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  • Writer's pictureChase Walker

Nothing in the Songs: part 6

My legs burned as I climbed higher and higher into the mountains. It didn’t take long till I heard the crunching of frost beneath my feet. I wore the torn sail as a blanket wrapped around me to stave off the cold, though it did little. My breath smoked in front of my face. Ice formed on my beard.

I stopped often to build a fire to warm up. Each time I did, some sort of creature howled. The terrible sound echoed all through the mountains, or maybe there were more of them answering the call of the first. What kind of creatures could I face in these mountains?

I continued on, always keeping my eyes and ears open. I didn’t know if I was going the right way. Upward seemed like the answer. Snow began to fall and showed no sign of letting up. Finally, I found a path. I followed it winding through forests, along cliffs, and up gorges, until I came to a bridge made entirely of ice.

No wider than my shoulders at its center, the bridge spanned the gap between two cliffs with a sheer drop between them. As I approached the bridge, a massive creature came charging out of the woods. Gray skin stretched tightly across a barrel chest. Its hands and feet were massive and bare to the elements. A bulbous nose took up most of its face with a twisted grimace behind. The only clothes it wore was a loincloth and a vest made from some sort of leather. It rested a massive club on its shoulder and a string of charms hung around its neck.

This must be a troll, I thought.

“Travelers pay to cross,” the troll said.

I made a show of patting myself down. “I have nothing.”

“Not good for you to have nothing,” the troll said. “Good for me. I’m hungry and cold. I make more coverings.”

Just then, I realized the troll had made his clothes from human skin. I couldn’t imagine it made for warm material. He would not have my hide, however.

“You may make warmer clothes with a bit of this sail I’m wearing.”

“I could squish you and take the sail anyway,” the troll chuckled.

“If we fight. It would be bad for both of us,” I said as I opened the sail to show my sword.

The troll bellowed laughter that seemed to shake the mountain. I drew the sword with a flash. The troll took a step back when he saw the lettering on the blade.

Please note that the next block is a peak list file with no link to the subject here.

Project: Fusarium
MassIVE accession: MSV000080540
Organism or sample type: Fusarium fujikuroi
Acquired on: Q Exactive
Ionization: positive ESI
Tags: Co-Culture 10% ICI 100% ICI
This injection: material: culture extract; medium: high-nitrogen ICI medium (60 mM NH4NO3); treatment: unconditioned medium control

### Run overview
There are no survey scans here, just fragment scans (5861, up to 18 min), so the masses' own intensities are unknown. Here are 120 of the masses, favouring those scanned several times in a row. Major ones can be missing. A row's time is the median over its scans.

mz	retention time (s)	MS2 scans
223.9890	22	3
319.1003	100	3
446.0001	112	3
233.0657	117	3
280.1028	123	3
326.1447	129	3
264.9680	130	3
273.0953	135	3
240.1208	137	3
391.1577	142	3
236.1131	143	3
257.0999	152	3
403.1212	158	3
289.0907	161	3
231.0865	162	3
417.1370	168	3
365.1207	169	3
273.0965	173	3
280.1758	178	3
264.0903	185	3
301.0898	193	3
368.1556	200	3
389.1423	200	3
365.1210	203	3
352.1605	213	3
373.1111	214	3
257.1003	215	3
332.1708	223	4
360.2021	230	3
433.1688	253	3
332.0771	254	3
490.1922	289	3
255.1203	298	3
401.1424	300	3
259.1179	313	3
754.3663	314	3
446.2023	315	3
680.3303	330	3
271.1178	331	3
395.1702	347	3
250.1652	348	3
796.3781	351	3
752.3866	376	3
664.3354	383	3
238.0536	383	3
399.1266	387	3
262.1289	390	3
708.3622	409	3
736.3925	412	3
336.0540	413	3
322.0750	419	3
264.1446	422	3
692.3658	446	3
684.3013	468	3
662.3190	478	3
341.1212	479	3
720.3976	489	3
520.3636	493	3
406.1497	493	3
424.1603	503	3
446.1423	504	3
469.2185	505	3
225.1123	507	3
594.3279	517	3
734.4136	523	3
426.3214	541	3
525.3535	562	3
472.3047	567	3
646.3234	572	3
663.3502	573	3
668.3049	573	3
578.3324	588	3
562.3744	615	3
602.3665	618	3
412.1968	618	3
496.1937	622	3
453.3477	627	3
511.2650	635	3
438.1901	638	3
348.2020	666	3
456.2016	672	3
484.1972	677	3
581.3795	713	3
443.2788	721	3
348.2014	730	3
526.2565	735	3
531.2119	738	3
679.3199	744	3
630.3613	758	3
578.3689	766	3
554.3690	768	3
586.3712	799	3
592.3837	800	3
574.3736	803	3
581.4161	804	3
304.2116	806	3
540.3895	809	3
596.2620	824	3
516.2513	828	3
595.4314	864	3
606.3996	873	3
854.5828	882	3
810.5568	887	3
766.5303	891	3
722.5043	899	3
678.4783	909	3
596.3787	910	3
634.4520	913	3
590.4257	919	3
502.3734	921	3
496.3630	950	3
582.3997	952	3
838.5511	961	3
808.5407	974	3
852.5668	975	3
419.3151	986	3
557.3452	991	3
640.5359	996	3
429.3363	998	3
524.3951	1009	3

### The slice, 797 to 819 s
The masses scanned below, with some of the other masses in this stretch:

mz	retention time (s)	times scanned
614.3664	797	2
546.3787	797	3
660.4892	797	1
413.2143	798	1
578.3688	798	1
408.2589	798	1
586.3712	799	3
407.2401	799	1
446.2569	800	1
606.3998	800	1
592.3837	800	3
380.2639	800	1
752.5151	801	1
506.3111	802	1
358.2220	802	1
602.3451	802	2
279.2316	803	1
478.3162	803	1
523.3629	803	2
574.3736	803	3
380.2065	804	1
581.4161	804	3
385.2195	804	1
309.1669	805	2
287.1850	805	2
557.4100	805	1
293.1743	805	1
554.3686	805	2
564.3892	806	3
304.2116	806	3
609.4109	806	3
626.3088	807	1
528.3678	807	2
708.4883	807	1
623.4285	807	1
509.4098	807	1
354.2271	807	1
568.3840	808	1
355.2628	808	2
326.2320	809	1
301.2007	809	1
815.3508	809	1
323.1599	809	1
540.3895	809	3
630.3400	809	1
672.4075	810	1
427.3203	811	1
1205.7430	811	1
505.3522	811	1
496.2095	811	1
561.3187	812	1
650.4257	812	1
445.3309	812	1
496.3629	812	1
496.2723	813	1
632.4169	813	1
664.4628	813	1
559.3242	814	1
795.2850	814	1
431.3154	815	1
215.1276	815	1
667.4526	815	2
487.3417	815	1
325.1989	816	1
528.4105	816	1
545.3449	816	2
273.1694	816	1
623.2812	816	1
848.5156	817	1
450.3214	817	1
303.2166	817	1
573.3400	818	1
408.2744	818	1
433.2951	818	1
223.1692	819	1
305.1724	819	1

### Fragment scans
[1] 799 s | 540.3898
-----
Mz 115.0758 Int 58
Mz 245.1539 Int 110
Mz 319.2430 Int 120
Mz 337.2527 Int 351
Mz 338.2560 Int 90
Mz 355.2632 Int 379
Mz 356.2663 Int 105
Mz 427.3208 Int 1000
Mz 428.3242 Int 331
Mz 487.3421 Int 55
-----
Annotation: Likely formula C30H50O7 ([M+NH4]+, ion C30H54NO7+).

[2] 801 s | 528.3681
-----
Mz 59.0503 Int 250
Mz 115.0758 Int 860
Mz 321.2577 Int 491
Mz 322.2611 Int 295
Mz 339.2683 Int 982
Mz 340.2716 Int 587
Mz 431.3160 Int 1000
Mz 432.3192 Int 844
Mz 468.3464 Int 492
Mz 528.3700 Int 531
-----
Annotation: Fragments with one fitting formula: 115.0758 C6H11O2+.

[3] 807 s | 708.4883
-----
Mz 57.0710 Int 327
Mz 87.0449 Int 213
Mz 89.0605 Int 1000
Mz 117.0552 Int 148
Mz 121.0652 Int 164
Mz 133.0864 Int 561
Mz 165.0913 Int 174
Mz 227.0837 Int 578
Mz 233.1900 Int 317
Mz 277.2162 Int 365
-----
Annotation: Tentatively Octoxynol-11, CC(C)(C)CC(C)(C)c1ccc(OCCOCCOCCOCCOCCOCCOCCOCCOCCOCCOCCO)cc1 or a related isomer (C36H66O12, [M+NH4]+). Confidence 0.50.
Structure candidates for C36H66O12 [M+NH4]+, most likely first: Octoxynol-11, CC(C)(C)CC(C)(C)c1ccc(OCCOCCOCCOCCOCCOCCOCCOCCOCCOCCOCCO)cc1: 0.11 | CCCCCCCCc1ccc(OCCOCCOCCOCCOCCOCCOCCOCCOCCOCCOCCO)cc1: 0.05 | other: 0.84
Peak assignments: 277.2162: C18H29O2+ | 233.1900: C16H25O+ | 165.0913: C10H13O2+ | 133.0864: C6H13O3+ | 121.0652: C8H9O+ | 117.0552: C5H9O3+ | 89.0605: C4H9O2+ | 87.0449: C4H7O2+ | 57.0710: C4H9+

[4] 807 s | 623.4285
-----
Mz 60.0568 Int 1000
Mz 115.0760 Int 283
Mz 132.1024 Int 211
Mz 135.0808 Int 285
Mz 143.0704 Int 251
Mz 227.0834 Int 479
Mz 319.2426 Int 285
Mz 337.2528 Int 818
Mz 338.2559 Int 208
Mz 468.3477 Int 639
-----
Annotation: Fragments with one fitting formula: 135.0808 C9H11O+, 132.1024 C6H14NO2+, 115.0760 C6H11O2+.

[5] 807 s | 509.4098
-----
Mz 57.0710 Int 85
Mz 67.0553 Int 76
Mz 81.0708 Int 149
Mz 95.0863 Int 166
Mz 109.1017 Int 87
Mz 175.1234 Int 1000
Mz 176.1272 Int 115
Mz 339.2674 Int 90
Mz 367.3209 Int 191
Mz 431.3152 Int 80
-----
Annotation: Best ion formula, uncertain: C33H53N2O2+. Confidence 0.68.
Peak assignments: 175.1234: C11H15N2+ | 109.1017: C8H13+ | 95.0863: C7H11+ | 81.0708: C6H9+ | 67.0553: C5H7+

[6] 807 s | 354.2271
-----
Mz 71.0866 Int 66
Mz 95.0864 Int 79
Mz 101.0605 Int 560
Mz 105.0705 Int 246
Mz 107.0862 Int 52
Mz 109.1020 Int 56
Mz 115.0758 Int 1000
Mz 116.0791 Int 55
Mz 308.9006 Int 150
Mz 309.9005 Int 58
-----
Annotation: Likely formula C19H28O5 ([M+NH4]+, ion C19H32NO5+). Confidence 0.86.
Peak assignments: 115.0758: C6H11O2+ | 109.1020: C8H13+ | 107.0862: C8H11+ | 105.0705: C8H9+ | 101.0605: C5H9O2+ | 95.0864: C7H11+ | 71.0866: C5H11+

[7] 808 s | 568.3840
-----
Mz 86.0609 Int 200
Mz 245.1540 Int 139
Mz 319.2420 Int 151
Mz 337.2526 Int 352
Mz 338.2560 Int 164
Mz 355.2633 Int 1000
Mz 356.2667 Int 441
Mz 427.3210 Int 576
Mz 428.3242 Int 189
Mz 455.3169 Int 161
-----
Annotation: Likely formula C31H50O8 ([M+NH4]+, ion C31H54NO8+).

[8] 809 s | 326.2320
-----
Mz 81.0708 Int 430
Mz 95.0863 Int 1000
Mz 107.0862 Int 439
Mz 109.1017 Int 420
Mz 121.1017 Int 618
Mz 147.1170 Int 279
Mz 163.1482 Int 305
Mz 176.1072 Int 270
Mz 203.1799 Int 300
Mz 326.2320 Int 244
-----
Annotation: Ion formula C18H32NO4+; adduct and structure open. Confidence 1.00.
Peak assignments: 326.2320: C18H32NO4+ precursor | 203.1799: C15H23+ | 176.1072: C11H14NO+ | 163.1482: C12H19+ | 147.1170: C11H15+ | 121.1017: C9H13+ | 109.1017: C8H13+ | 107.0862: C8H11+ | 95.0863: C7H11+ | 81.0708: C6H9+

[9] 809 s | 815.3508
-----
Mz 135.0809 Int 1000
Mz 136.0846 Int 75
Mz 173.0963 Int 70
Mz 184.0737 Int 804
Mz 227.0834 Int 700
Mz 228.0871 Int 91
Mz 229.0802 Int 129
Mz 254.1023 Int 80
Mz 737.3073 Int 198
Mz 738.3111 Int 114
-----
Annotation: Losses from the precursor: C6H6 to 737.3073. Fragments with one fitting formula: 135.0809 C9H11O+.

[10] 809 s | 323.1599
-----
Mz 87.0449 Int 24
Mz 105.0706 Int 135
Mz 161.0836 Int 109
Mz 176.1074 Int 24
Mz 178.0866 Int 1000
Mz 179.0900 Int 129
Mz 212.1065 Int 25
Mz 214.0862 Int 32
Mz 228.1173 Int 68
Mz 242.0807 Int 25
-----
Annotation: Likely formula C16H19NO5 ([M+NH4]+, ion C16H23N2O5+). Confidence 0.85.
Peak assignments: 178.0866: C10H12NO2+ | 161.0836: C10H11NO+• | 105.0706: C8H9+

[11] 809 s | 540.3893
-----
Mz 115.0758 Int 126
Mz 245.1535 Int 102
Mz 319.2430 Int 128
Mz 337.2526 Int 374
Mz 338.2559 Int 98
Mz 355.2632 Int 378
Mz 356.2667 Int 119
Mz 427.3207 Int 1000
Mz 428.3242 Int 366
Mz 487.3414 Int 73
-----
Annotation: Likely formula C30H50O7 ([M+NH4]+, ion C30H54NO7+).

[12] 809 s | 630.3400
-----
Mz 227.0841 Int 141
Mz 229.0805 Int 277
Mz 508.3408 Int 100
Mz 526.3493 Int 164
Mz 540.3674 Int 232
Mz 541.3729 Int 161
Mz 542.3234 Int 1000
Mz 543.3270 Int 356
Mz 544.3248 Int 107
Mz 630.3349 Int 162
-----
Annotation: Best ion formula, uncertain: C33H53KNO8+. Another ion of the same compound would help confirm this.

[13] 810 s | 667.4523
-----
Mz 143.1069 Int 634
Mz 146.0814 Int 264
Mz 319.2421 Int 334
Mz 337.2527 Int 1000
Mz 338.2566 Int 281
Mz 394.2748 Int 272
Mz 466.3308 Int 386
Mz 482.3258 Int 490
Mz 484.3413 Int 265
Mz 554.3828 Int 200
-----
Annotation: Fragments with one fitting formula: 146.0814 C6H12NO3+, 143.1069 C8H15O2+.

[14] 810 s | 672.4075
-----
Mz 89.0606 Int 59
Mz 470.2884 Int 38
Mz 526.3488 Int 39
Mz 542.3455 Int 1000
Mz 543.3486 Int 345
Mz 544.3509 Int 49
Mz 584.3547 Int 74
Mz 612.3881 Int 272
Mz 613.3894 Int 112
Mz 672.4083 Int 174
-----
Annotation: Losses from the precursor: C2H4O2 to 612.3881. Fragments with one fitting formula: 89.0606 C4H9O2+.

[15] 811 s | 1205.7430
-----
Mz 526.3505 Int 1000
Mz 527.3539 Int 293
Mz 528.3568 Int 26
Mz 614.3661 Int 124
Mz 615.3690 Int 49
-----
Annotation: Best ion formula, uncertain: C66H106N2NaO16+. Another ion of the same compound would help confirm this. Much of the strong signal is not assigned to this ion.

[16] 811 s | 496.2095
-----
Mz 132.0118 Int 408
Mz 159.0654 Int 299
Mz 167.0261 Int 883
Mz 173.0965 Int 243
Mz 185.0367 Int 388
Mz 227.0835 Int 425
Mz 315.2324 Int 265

“If we fight, you will certainly kill me,” I said. “But you might lose an arm or an eye. Perhaps both. This Ulfbhert will make sure you pay dearly for your victory.”

“You must propose,” the troll said. “I shall not allow you to pass without pay.”

“I have proposed,” I said. “You may have half of this ripped sail to make into clothing and you may keep your arms and your eyes, or we can fight and you will be left blind and bleeding on this mountainside.”

“This is the deal?” the troll asked.

“This is what I offer,” I said.

The troll wrinkled his brow in deep thought for a long time. Finally, he stepped aside and held out a massive hand. I tore the sail the rest of the way and placed it in his hand. The troll sniffed it, rubbed it on his face, then draped it over his shoulders. It hardly covered his massive body, but he seemed to be pleased with a wide brown and yellow grin.

I walked past him before resheathing my sword. He watched me go and said nothing more. Toeing the edge of the cliff, I looked over into the chasm, but I could not see the bottom. I kicked a rock over the edge and it clattered downward endlessly.

Carefully, I made my way to the bridge. The ice crunched under each step. As I walked, the bridge grew narrower near its center. I could look down and see over the edge on both sides. I slowed to a shuffle at this point, too afraid to pick my feet up.